Leave a comment

Annie Baker’s THE FLICK at Company One

In an interview Annie Baker gave for Walter Bilderback for her production of Uncle Vanya, she had said that “[she] love[s] Chekhov’s writing[…]He taught me a lot about offstage action, offstage characters, and how important it is to have dialogue that does not appear to forward the plot.” There is no doubt that Chekhov had influenced Annie Baker as he does with all playwrights who live in a post-Chekovian era. However, upon finally seeing The Flick, I am glad to say that I saw a really well done interpretation of The Cherry Orchard needed for a contemporary audience.

The plot of The Flick: a contemporary movie theater using 35mm film is being sold to an entrepreneur who wishes to revamp the projection for digital film. As with Chekov’s The Cherry Orchard, this is the action that happens offstage while being inevitable. Movies are being filmed less and less on celluloid because the process and production of the film is too expensive. Digital film, however, are much cheaper to produce and thus makes more business sense. Theaters are universally digital at this point, with a few stragglers clinging to the celluloid format. Chekov’s play illustrates the precarious and crumbling position of the Russian aristocracy and how they cannot change the modern world from crashing into their lifestyle. With this in mind, what does Baker’s The Flick do to this theme?

At the Company One staging of The Flick, the audience replaces the movie screen while watching the seats in a theater. Simultaneously, the theatrical audience is watching actors perform art. Art watches art watching art. The show starts with an empty stage while the film projector plays the last few minutes of a movie. Audiences seeing this show are asked to be thinking about art at the beginning of the play and engage in what art is.

Two characters are at contention, in regards to their position on movies, namely Avery and Sam. Avery is a college student film aficionado who loves the medium, and will quickly analyze and criticize any film that he sees. Celluloid is an art form for Avery and moving away from this familiarity is disastrous. For him each individual frame is a painting that was painstakingly constructed by the director to tell his story. Sam, however, does not necessarily see merit in the digital format; rather, he feels indifferent to the change. There will always be movies for Sam to see, whether they be in digital or celluloid. Avery is in an analogous position of the Russian aristocracy in that his preferred format of viewing film is quickly going extinct. For Avery, the change of the art form means the end of the art form.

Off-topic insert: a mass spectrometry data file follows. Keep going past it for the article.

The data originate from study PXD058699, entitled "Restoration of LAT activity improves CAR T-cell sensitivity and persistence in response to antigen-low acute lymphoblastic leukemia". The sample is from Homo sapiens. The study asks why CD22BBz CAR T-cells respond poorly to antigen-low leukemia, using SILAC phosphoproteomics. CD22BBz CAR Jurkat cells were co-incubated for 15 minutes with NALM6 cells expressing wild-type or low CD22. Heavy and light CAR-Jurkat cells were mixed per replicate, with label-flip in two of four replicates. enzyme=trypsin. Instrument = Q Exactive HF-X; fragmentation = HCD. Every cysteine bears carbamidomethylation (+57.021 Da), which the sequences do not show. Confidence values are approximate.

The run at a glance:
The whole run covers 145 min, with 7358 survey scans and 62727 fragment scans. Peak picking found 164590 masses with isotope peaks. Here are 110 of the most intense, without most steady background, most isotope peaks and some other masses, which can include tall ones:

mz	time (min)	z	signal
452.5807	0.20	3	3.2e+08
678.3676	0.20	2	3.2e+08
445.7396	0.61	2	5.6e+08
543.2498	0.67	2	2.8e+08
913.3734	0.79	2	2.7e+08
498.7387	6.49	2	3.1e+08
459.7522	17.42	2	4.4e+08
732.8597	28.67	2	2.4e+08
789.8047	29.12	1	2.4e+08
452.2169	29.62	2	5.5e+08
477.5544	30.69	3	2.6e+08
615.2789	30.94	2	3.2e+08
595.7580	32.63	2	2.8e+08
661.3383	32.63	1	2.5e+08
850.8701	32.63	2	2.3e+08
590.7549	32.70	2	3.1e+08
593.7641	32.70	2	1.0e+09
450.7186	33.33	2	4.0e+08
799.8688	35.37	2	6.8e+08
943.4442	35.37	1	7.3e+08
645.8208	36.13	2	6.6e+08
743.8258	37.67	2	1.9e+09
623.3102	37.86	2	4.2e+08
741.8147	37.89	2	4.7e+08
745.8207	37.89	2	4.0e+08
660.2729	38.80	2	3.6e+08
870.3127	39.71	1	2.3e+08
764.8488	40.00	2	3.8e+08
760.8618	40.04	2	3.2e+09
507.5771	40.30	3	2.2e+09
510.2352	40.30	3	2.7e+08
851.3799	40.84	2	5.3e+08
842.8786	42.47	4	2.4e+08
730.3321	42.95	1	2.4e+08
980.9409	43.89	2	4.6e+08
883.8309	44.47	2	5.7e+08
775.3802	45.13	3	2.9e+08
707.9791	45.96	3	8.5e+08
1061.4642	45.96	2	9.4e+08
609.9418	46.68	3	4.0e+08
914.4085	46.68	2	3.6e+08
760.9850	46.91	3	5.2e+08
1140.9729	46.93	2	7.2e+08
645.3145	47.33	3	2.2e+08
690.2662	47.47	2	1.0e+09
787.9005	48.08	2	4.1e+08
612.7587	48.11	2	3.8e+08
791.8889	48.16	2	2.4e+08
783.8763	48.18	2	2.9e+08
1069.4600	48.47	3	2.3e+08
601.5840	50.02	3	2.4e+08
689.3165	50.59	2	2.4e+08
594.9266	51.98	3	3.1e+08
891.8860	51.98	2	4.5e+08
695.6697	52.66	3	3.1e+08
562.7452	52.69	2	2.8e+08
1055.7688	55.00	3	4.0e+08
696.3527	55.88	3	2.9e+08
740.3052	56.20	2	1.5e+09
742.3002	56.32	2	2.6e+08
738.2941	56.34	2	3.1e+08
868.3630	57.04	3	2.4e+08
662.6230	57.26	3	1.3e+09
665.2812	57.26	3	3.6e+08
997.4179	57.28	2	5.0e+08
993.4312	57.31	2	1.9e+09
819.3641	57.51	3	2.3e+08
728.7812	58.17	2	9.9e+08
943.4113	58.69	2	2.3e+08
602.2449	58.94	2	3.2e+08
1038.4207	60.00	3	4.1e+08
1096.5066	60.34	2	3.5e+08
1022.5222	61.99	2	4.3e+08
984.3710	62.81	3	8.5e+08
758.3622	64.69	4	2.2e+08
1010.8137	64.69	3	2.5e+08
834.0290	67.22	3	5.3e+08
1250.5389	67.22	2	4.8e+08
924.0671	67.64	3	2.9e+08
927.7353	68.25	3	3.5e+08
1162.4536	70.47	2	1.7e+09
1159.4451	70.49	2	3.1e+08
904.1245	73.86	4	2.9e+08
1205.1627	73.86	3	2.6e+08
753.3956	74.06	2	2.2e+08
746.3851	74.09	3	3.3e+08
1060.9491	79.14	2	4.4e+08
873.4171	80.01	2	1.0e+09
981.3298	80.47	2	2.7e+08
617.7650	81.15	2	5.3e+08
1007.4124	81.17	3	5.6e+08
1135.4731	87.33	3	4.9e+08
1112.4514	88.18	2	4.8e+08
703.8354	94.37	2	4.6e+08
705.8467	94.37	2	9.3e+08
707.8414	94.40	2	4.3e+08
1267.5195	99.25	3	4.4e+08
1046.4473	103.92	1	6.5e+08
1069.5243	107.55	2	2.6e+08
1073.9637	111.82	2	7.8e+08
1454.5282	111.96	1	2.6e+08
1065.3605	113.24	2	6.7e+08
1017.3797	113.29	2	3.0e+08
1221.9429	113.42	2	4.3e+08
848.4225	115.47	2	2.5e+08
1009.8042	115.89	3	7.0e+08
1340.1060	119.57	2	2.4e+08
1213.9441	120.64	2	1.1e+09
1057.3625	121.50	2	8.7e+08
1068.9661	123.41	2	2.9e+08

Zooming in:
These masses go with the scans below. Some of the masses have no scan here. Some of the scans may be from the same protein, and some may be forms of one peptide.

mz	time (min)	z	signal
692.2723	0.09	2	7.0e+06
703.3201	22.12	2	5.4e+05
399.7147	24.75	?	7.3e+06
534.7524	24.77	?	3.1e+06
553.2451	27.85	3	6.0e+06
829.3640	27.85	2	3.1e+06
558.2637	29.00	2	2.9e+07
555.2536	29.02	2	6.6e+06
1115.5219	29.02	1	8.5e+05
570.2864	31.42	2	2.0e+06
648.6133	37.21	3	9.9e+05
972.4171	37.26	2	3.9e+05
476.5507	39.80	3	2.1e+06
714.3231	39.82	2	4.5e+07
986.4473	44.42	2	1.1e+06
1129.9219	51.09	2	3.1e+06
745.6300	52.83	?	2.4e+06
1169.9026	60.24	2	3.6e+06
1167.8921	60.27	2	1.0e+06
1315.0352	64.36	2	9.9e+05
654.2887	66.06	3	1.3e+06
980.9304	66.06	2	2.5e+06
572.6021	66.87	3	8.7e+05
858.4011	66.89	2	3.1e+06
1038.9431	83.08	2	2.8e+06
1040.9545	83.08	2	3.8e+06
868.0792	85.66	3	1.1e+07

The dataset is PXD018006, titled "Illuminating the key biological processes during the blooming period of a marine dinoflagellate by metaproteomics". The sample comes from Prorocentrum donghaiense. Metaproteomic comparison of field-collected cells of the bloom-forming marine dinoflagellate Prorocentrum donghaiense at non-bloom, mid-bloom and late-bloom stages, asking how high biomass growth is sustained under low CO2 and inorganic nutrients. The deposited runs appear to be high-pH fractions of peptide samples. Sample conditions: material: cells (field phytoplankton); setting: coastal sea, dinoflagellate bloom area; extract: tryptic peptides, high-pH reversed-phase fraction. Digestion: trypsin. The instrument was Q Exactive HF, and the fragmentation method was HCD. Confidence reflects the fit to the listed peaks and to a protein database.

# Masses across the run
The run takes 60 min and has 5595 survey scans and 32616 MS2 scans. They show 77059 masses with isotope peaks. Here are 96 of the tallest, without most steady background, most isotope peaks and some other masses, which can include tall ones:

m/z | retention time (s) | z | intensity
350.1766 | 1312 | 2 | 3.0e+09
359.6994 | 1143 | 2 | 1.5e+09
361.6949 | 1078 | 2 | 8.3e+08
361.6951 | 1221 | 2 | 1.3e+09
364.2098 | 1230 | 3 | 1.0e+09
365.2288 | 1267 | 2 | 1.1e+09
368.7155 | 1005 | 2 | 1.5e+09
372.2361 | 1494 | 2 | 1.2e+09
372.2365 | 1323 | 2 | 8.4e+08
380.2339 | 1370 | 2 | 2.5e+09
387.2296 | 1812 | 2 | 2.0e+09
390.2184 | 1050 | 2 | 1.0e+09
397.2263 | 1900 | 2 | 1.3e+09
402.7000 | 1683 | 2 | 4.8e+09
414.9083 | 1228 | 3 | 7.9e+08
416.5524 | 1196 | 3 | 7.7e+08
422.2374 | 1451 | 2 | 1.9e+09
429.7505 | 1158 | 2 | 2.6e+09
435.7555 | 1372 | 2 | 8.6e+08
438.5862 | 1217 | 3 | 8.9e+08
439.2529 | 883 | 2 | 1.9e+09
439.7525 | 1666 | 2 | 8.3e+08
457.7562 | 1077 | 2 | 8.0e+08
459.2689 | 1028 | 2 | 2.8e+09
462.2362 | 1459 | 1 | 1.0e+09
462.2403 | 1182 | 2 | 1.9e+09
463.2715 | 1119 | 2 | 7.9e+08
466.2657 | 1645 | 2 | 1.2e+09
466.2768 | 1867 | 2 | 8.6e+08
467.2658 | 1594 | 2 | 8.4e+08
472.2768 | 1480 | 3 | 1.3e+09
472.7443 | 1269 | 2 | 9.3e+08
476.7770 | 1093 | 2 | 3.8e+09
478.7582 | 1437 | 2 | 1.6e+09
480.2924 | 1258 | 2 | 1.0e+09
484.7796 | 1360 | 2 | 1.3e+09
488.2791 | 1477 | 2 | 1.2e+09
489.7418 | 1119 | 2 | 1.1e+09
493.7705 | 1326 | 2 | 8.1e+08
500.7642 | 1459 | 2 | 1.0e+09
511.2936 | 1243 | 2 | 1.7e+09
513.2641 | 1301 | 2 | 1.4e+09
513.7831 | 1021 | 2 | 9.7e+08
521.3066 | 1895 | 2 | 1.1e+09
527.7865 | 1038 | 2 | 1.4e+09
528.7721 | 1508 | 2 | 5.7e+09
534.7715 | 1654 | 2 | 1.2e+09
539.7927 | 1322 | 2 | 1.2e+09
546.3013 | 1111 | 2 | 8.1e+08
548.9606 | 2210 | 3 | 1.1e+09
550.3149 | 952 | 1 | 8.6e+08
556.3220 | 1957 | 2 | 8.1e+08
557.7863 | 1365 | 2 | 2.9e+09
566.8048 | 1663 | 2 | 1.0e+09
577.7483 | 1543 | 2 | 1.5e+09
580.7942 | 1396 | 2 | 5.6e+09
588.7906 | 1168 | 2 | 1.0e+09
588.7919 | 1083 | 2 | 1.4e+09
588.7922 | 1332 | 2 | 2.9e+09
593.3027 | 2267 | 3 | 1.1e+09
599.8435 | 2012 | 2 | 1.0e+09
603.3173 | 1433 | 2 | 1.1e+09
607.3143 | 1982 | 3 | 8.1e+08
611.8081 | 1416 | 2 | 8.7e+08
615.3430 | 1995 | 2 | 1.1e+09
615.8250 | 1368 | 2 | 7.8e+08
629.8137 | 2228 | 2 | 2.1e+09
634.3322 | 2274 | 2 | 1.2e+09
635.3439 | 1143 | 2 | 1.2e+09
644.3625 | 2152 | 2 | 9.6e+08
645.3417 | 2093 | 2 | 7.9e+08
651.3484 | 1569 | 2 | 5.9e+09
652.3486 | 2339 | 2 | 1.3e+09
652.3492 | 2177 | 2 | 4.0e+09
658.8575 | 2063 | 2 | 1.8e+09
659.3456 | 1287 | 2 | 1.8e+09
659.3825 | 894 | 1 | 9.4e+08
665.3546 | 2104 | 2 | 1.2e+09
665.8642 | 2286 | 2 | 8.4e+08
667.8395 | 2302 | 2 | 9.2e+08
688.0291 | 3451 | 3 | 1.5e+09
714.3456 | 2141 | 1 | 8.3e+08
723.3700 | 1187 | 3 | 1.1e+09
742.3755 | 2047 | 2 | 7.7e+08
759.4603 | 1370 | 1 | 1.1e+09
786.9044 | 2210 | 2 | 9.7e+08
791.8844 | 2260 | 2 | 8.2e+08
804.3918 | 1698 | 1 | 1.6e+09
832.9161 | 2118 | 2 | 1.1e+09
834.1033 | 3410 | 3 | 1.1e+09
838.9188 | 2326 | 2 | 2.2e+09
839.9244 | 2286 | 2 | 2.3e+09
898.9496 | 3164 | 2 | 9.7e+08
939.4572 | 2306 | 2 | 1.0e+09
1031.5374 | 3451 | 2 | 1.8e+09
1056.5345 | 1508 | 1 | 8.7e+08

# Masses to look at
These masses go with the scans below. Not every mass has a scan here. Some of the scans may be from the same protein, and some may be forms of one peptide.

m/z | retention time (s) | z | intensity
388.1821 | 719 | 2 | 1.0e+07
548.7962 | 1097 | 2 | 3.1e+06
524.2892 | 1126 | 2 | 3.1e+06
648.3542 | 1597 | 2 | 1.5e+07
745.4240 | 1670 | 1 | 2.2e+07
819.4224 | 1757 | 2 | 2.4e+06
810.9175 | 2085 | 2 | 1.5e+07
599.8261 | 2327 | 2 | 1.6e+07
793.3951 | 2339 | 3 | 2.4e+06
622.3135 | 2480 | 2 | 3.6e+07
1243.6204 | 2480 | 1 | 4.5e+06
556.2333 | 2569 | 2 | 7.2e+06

Is this not a conversation that happens within the theatre community on a semi-regular basis? Old plays have survived the decades, centuries, millennia and have defined the canon and art form. New plays may never see a premiere with an audience on a large stage, and perhaps condemned to an eternity of development. Plays that are canonical are safe for the commercial stage because they are familiar to an audience. That is not to say that the goal of the playwright is to make it to Broadway; rather that the playwright should not have to endure table readings for their work. New art is challenging for theatres because it changes the meaning of the medium, the way the audience understands the medium, the way the canon is constructed.